One of this year’s most ambitious cultural happenings, Because I Sing, at London’s Roundhouse in March, was produced by Artangel Media and filmed for Channel 4. It consisted of 16 choirs, all based in London, representing an extraordinary cross-section of race, culture and creed.
They included the Shout Choir, the London Jewish Male Choir, the Congolese Christian Choir, the Ngati Ranana Maori Choir (who’d have thought there were that many Maoris in London?), the Swiss Church Music School for Children, the Gwalia Welsh Choir, the Kingdom Gospel Choir of Tooting and the London Gay Men’s Chorus.
The choirs provided, as one of the organisers pointed out, a microcosm of London itself. The task of pulling all these disparate elements together was undertaken, in the live event, by director Alain Platel, musical director Orlando Gough and in the Channel 4 film, by director Sophie Fiennes. Gough also composed the musical refrain Because I Sing, performed by his choir The Shout.
Where Fiennes had an advantage over the live event was in being able to give the choirs a context, to suggest the life of the city going on around them. So we had, for instance, the Lea Valley Women’s Institute Choir, stout-hearted ladies in sensible shoes, rehearsing in someone’s spacious north London lounge; some fiercely focused girls from South Hampstead High School being put through their paces by their perfection-seeking choirleader, while a game of netball took place outside; and some bored kids kicking a ball around a corridor in a Tooting hall, while their mums and dads exercised their lungs on a full-throated gospel stomper with the Kingdom Choir.
The diversity of aspiration, the passionate exultation and the sheer peculiarity of facial expression are all gifts to the observant director/ camera operator/ editor. The editor John Dinwoodie clearly had great fun cross-cutting the often-chaotic rehearsals with the comparatively polished performance at the Roundhouse.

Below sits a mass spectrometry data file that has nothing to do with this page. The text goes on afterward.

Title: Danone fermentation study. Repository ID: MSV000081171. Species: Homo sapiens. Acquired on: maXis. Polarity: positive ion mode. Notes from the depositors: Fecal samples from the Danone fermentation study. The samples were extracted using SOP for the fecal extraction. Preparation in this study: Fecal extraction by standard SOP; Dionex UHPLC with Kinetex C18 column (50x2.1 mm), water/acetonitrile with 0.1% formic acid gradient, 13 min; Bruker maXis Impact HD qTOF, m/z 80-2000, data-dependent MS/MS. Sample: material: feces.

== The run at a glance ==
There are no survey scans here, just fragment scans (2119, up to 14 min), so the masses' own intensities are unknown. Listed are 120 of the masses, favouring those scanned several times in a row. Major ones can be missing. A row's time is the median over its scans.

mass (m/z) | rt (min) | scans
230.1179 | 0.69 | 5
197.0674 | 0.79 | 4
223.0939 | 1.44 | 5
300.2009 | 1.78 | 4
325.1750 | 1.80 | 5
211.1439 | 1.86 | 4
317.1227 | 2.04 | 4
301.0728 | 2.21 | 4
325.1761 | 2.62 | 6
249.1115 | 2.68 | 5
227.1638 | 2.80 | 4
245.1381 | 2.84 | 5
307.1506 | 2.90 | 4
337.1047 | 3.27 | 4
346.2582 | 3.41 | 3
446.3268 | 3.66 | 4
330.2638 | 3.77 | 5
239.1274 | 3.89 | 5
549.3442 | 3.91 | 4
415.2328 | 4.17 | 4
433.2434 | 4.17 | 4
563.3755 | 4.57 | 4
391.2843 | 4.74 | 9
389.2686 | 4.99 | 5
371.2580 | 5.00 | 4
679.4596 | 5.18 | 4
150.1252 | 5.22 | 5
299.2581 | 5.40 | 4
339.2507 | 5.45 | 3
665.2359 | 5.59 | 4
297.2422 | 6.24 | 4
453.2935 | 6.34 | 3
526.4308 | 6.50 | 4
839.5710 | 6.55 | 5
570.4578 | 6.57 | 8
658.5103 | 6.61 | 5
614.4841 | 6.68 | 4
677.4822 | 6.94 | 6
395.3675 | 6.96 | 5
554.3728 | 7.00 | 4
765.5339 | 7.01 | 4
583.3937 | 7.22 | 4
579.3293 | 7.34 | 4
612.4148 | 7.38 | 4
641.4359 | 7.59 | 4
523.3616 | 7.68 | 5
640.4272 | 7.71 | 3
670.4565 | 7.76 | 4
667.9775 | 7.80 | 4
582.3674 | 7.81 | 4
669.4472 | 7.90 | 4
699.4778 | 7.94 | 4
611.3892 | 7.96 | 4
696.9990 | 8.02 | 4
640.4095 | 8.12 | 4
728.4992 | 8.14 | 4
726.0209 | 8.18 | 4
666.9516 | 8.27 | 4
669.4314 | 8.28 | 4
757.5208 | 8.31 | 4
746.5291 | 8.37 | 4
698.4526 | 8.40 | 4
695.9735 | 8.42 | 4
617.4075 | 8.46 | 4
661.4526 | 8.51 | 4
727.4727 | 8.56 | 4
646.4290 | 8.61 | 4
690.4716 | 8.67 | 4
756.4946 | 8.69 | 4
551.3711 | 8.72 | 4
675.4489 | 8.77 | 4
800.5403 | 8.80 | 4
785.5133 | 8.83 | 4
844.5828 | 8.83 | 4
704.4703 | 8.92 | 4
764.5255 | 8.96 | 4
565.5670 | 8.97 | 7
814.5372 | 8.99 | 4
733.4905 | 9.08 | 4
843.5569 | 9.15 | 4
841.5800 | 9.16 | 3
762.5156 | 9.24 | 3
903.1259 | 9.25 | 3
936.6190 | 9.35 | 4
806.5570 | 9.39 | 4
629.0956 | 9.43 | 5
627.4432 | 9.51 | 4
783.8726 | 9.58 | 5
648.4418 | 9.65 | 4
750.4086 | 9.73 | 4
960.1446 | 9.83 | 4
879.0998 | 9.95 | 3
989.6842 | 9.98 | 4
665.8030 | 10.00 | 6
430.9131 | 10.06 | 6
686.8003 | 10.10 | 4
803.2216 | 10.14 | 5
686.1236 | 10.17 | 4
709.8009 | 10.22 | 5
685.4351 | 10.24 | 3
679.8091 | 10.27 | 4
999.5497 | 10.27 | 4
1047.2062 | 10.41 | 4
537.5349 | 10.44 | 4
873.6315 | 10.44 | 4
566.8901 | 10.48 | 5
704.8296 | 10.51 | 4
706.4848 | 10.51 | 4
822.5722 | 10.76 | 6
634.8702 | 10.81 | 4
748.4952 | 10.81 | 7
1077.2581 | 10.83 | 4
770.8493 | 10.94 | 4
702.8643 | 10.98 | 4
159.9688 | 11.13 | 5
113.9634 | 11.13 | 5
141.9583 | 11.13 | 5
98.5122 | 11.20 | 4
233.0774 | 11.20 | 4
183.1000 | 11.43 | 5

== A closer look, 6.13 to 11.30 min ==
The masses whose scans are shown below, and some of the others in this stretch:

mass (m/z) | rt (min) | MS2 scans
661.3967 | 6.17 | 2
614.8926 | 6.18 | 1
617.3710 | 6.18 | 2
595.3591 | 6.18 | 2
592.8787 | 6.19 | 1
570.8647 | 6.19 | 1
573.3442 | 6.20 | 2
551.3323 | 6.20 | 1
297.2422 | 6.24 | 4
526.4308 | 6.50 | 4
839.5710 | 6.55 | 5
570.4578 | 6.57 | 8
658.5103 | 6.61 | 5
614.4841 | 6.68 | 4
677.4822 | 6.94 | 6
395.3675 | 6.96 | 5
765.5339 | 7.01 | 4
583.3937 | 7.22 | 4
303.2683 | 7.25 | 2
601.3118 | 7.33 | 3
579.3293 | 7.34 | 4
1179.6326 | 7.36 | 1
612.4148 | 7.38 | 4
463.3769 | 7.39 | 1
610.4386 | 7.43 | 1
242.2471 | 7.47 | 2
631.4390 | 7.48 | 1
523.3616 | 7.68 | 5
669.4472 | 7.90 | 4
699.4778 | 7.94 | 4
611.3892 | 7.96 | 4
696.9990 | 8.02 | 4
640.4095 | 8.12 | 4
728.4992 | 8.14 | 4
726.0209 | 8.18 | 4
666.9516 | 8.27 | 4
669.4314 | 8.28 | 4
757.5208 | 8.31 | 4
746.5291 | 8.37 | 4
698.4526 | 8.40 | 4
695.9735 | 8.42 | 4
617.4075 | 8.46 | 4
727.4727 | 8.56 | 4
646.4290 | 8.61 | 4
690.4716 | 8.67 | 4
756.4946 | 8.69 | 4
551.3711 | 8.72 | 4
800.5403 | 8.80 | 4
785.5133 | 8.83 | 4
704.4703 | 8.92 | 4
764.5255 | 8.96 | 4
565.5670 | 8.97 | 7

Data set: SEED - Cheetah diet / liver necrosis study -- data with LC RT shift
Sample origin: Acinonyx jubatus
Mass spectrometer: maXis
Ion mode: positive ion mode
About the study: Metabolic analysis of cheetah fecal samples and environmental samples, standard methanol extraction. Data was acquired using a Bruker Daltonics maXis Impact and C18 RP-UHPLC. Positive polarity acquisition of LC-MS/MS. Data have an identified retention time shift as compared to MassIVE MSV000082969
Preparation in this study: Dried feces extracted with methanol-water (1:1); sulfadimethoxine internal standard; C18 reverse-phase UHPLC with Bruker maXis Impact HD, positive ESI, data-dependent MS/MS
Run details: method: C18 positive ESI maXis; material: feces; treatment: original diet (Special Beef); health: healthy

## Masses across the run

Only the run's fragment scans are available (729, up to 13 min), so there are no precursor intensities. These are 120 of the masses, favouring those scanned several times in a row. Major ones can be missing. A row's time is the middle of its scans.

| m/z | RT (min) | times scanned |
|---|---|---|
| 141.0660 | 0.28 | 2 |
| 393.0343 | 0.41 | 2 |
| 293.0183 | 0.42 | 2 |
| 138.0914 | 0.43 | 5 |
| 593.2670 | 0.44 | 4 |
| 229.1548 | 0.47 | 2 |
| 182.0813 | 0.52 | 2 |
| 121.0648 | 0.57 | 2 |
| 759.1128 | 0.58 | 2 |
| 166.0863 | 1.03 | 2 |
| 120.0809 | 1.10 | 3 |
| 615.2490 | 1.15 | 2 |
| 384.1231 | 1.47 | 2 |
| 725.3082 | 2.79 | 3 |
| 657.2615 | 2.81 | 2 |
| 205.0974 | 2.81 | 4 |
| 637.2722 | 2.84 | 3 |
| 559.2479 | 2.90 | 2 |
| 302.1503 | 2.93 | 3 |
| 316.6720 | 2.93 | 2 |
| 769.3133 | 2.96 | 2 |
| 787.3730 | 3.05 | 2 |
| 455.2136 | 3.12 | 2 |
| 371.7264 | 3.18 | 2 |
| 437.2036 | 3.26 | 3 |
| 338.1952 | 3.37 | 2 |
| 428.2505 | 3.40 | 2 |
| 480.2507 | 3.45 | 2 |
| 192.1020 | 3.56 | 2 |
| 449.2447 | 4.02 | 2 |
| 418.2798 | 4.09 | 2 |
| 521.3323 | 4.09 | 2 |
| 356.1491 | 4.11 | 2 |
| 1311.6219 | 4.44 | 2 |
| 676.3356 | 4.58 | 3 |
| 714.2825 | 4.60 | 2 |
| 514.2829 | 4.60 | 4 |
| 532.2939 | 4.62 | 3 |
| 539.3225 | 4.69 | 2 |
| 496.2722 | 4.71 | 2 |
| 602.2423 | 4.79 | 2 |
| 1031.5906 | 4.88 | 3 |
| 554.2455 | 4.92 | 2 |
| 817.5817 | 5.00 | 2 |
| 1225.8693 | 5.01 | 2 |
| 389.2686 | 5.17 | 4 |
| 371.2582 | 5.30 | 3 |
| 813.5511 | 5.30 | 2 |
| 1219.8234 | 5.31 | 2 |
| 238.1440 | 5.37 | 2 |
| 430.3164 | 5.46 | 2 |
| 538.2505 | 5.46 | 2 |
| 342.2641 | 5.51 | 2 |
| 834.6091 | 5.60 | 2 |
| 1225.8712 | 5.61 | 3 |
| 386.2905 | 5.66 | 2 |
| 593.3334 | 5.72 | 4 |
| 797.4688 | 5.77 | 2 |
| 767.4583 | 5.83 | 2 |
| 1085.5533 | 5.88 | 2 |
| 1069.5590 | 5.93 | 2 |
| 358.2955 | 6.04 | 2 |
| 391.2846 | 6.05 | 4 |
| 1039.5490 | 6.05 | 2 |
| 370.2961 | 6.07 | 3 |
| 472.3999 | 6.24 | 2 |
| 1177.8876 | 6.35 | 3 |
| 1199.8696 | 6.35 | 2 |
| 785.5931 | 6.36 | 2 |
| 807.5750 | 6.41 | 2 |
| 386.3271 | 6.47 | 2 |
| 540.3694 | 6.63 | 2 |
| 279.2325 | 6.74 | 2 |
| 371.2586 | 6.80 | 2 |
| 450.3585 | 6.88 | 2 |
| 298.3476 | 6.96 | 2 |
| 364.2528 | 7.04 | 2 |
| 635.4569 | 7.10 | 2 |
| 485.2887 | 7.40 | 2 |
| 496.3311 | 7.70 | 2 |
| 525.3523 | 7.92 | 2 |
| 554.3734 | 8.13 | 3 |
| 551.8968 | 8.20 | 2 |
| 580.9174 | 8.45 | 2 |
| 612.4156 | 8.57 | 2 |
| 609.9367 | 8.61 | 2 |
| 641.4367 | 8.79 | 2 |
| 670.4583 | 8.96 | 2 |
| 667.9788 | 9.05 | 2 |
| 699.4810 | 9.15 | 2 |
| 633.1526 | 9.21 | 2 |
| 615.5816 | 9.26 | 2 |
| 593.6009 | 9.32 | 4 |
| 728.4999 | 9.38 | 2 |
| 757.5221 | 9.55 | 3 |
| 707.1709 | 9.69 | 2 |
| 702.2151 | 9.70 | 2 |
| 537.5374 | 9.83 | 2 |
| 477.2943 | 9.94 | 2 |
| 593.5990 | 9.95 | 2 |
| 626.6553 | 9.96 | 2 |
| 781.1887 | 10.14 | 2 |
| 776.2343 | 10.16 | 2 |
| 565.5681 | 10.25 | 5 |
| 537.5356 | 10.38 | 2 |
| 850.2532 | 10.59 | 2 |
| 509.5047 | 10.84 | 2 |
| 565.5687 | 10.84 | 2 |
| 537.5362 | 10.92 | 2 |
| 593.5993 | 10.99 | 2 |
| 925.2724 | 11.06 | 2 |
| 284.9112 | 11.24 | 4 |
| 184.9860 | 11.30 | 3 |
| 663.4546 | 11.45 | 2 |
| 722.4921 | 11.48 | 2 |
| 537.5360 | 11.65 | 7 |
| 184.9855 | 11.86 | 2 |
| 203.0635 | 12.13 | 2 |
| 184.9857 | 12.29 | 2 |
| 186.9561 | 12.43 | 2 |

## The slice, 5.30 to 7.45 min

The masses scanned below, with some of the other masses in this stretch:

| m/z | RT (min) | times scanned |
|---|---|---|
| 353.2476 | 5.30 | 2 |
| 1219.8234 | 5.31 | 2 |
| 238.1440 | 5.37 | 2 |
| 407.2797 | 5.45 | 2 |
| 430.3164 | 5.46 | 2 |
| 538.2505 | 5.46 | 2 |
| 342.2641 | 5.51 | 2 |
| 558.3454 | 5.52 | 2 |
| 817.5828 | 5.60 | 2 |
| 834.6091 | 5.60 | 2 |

While I could understand why Fiennes included the Welsh Choir’s impromptu rendering of a protest song while sitting around in the bar after a rehearsal, I couldn’t see the point of interjecting newsreel footage of the May Day riots with a performance by the Gay Men’s Chorus, especially as the riots happened a month after the Roundhouse shows.
The staging and filming of the event itself was clearly an operation requiring military skills of organisation and execution. There were no seats in the massive, cathedral-like Roundhouse space. Punters, performers and promoters were herded around, Top of the Pops-style, for two hours by a team of red-sweatered officials whose job it was to ensure that nobody got hurt by the huge, moveable staircases and camera gantries.
Platel has never made any secret of the fact that he likes his projects to be unpredictable and unmanageable, albeit to the point of anarchy. As one critic puts it, “In classic Roundhouse style, it was all a touch chaotic, but how could you resist the sheer ecumenical glory of such a project?”
What I found slightly disappointing about Because I Sing is that, given the vocal volume on hand, it seldom managed to raise the hairs on the back of your neck the way that great choral events should and invariably do.
You’re left with the impression that this was a good idea, certainly worth doing, that didn’t quite live up to its high expectations.
Because I Sing will be broadcast on Channel 4 at 7.30pm on 9 June